The engine can use its own resistance to slow the vehicle down without ever touching the brakes with just a quick downshift. When it comes time to bring the truck to a full stop, slow brake pedal pulses gives the brakes a split second to cool down before applying full friction again. Cool brakes wear slower than hot brakes.

Dish soap works wonders for getting off stuck-on food and grease, but it uses abrasive qualities to clean your plates. This abrasive liquid can act as a fine sandpaper on your truck's paint over time and make it look dull. It also removes the protective wax coating you spend hours applying every few months.

As it hardens, mud turns to dirt, which has a sand-like consistency. Over time, its abrasiveness can wear down moving components or even contaminate the lubricants and greases that keep things moving freely. A comprehensive undercarriage cleaning will help avoid these issues.

Switching your truck's part-time four-wheel drive on and locking the hubs forces all four wheels to spin at the same time. On soft ground, the small variations in wheel angle and tire diameter are forgiven by the flexibility of the ground. Dry pavement does not provide this forgiveness, and even the slightest variation in tire pressure or wheel angle can cause the driveline to bind and result in major damage.

Trucks often have components cars do not, including transfer cases, serviceable differentials, grease points and more. All these items require additional maintenance a car does not need.

While the upgraded suspension may make the truck feel more stable at capacity, there are many other factors that affect towing and payload capacities. These include frame strength, tires and wheels, engine and transmission, and even the brakes. Though you may upgrade one component, your truck is only as strong as the next weakest component.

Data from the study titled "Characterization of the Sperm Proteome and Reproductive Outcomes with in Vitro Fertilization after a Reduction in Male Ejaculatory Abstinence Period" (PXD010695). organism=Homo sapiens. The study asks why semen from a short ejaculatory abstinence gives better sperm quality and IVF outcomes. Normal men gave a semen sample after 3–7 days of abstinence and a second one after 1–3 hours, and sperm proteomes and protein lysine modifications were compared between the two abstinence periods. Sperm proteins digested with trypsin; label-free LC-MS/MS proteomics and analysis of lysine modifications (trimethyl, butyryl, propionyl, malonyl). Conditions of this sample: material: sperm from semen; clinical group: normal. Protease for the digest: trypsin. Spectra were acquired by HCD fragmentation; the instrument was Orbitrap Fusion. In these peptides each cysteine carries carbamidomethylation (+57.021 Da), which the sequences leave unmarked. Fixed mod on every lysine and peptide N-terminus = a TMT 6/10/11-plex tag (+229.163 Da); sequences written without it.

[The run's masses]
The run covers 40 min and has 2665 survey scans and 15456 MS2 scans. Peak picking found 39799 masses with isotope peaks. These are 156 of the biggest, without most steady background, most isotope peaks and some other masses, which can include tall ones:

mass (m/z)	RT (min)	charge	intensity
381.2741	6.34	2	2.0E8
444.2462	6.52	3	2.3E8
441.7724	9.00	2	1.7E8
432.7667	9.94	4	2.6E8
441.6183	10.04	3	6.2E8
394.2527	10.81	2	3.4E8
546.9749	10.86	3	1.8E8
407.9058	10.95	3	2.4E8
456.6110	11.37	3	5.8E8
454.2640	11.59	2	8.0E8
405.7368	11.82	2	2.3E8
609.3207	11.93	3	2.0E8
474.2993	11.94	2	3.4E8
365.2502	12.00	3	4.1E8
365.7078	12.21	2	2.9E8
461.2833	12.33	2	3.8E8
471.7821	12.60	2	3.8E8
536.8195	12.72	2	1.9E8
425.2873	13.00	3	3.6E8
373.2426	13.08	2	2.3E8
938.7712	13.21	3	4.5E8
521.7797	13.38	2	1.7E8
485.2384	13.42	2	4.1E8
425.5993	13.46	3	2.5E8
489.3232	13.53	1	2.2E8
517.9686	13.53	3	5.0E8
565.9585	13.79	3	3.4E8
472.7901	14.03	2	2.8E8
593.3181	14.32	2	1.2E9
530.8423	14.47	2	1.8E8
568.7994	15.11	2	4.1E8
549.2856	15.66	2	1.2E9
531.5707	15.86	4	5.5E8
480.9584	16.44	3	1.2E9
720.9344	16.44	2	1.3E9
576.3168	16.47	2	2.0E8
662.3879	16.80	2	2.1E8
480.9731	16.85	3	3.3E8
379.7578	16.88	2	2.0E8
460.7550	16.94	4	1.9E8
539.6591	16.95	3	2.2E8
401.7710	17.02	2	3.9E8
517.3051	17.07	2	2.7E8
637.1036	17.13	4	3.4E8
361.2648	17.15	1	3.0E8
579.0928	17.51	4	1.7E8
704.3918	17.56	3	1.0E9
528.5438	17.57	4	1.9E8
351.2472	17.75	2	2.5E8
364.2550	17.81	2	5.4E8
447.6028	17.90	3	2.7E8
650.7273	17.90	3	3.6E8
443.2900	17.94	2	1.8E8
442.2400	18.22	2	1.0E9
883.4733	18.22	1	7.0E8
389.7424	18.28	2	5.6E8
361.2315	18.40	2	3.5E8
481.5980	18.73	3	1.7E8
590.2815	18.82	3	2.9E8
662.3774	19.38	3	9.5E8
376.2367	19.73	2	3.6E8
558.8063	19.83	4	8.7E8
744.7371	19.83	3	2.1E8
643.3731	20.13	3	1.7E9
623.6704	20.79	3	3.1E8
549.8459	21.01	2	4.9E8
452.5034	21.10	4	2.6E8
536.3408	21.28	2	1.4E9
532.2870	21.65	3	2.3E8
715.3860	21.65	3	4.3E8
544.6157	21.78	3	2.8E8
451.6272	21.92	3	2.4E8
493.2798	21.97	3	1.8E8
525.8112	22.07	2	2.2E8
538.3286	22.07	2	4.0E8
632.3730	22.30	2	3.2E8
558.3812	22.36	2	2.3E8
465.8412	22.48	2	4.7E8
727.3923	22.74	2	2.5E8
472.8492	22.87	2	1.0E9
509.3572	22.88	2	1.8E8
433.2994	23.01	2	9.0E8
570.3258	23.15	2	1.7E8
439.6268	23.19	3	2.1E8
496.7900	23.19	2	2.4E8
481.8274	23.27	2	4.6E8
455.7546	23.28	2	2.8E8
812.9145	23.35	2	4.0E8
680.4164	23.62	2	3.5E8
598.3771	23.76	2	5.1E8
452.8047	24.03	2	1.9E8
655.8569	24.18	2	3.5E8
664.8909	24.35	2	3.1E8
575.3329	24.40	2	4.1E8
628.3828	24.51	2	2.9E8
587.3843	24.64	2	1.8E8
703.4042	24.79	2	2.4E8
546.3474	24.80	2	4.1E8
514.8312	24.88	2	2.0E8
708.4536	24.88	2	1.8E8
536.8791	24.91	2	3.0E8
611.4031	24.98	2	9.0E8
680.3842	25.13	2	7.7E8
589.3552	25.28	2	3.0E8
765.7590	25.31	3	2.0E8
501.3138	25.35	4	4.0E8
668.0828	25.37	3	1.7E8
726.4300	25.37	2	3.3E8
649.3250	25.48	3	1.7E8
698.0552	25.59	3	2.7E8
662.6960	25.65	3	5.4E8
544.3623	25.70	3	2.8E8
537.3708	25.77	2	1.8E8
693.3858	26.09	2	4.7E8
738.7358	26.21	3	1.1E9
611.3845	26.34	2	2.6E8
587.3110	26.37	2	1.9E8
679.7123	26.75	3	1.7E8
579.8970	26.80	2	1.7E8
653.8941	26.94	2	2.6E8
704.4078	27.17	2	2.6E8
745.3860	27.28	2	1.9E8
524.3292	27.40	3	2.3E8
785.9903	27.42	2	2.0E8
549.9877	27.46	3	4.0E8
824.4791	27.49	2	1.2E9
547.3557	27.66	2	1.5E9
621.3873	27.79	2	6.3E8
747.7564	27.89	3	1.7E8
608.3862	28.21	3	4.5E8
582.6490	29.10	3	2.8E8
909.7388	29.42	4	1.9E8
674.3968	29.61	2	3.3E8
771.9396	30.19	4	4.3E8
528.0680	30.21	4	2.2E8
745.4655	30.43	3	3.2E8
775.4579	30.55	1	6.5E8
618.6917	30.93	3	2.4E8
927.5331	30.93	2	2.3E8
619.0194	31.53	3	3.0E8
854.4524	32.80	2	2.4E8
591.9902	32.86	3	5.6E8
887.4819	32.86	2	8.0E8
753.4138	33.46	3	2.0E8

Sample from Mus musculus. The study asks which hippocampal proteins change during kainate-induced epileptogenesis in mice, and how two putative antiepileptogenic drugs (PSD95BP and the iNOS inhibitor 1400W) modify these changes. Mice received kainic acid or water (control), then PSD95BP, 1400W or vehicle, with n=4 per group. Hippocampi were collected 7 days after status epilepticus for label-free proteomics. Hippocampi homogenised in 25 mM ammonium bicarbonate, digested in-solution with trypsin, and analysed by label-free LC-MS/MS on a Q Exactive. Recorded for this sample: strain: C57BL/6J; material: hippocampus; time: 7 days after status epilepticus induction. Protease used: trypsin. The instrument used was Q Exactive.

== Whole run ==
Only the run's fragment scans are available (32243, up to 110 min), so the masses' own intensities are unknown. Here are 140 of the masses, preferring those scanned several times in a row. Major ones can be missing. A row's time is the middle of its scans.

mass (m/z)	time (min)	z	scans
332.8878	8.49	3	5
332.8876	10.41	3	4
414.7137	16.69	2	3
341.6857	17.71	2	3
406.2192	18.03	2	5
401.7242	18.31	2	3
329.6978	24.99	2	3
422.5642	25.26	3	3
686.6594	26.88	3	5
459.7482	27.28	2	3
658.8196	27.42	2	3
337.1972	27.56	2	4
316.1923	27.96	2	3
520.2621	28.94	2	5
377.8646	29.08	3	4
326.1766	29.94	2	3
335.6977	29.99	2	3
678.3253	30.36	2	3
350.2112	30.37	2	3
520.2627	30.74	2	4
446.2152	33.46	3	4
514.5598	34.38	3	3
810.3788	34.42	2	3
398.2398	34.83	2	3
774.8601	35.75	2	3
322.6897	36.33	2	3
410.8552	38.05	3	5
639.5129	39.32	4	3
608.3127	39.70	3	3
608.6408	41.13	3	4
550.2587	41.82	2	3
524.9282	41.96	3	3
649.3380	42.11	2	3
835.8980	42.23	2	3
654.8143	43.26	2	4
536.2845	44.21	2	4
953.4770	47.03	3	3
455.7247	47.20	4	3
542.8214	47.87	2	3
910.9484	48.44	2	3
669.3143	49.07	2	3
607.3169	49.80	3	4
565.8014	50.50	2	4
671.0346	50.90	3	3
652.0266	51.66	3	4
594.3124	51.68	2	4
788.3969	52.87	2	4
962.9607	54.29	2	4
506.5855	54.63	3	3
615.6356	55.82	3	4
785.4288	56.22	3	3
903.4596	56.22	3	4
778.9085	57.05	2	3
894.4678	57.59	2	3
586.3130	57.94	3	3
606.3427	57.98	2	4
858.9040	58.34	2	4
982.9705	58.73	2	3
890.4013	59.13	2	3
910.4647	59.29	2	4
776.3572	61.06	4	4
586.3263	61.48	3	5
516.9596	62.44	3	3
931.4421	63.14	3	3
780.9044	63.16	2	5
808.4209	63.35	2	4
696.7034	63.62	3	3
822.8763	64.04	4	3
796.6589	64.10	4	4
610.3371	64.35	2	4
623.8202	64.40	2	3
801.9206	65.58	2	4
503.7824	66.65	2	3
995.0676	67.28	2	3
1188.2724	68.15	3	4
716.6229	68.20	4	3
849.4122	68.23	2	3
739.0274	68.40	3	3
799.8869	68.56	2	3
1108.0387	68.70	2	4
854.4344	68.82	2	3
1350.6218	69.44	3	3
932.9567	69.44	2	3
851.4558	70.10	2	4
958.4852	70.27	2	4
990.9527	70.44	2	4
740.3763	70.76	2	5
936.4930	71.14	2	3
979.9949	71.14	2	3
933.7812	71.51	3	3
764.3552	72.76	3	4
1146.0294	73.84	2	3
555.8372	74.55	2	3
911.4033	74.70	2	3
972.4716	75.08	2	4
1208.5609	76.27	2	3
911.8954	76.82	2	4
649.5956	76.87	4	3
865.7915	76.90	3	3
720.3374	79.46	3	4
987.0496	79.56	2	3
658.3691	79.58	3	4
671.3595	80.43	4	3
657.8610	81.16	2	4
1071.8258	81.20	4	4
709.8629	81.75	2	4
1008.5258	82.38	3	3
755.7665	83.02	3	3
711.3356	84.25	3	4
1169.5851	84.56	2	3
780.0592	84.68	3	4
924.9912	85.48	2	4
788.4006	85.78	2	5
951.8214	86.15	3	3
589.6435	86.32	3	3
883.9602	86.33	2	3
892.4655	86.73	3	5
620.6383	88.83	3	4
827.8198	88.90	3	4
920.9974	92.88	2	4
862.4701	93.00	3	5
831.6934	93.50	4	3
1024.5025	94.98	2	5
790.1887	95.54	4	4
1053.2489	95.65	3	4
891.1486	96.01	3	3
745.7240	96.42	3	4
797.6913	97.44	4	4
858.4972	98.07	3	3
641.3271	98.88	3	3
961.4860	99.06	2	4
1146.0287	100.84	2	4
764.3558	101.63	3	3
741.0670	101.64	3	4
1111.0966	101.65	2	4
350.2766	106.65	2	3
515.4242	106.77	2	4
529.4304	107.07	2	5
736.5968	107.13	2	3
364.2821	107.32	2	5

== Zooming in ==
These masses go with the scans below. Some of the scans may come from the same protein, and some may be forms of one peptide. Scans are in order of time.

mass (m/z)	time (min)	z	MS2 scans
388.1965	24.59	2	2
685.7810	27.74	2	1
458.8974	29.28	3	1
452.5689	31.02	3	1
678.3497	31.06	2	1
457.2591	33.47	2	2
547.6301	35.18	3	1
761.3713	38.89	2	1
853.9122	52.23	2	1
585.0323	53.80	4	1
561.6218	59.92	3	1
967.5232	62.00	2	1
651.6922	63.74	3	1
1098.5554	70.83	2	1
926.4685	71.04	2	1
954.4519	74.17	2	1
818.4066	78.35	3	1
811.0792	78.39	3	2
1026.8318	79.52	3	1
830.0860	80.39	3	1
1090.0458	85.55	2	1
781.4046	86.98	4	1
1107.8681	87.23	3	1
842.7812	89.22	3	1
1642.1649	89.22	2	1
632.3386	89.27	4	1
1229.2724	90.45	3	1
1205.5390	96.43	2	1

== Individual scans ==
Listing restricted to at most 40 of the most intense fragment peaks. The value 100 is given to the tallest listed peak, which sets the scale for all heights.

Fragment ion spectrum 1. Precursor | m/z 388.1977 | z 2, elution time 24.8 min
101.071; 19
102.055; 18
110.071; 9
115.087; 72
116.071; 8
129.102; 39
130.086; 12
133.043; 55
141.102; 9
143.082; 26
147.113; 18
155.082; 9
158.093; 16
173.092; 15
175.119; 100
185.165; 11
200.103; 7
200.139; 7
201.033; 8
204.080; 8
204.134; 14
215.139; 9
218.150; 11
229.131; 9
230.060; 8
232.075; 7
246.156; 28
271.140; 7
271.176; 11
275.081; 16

Torque is the most important powertrain number to consider when towing. This is the engine's ability to move a heavy load from a complete stop. Horsepower is great for top speed, but unless you're drag racing with a trailer, it is not nearly as important as the ability to get that load moving.

While water may work in a pinch when you're out on the trail and have nothing else, you must use the precise mixture of coolant and water the manufacturer recommends in normal operation. The coolant not only helps prevent freezing, but it also acts as a lubricant for all the moving parts within the cooling system. Each manufacturer has its own recommendations for types of coolant, so check out the owner's manual to find out the type your truck uses.

The term "tune-up" is a subjective term that has many meanings. A tune-up usually means replacing the spark plugs and ignition wires, which is a maintenance item that rarely fixes any running issues. It's best to allow a technician the opportunity to diagnose any running issues before simply requesting a tune-up.

The 3,000-mile oil-change interval is a myth pushed by the quick-lube industry. In modern pickup trucks, manufacturers recommend various intervals depending on driving conditions, the powertrain options you select and towing frequency. Sure, it will not hurt your truck if you change the oil early, but you are wasting money.

Maintenance time is the perfect moment to dig into all those wearable components to make sure they are in good condition. Though you may not notice anything different when driving, many of these components offer little or no warning before failing. The last thing you want is a belt or hose failing out on the trail or while towing a camper across the country.

While it doesn't work all the time, a gentle rocking motion and the side-to-side movement often gives the truck enough traction to pull out of the mud. Make sure you engage four-wheel drive and lock the hubs first. If this doesn't work, you may need to call a friend.

While four-wheel drive is great for getting your truck moving in snow and ice, winter tires play a big role in keeping it on the road and safe. They not only have the microgrooves and studs to help keep traction while driving -- something four-wheel drive does not help with -- they also have special construction to keep the rubber softer in chilly conditions.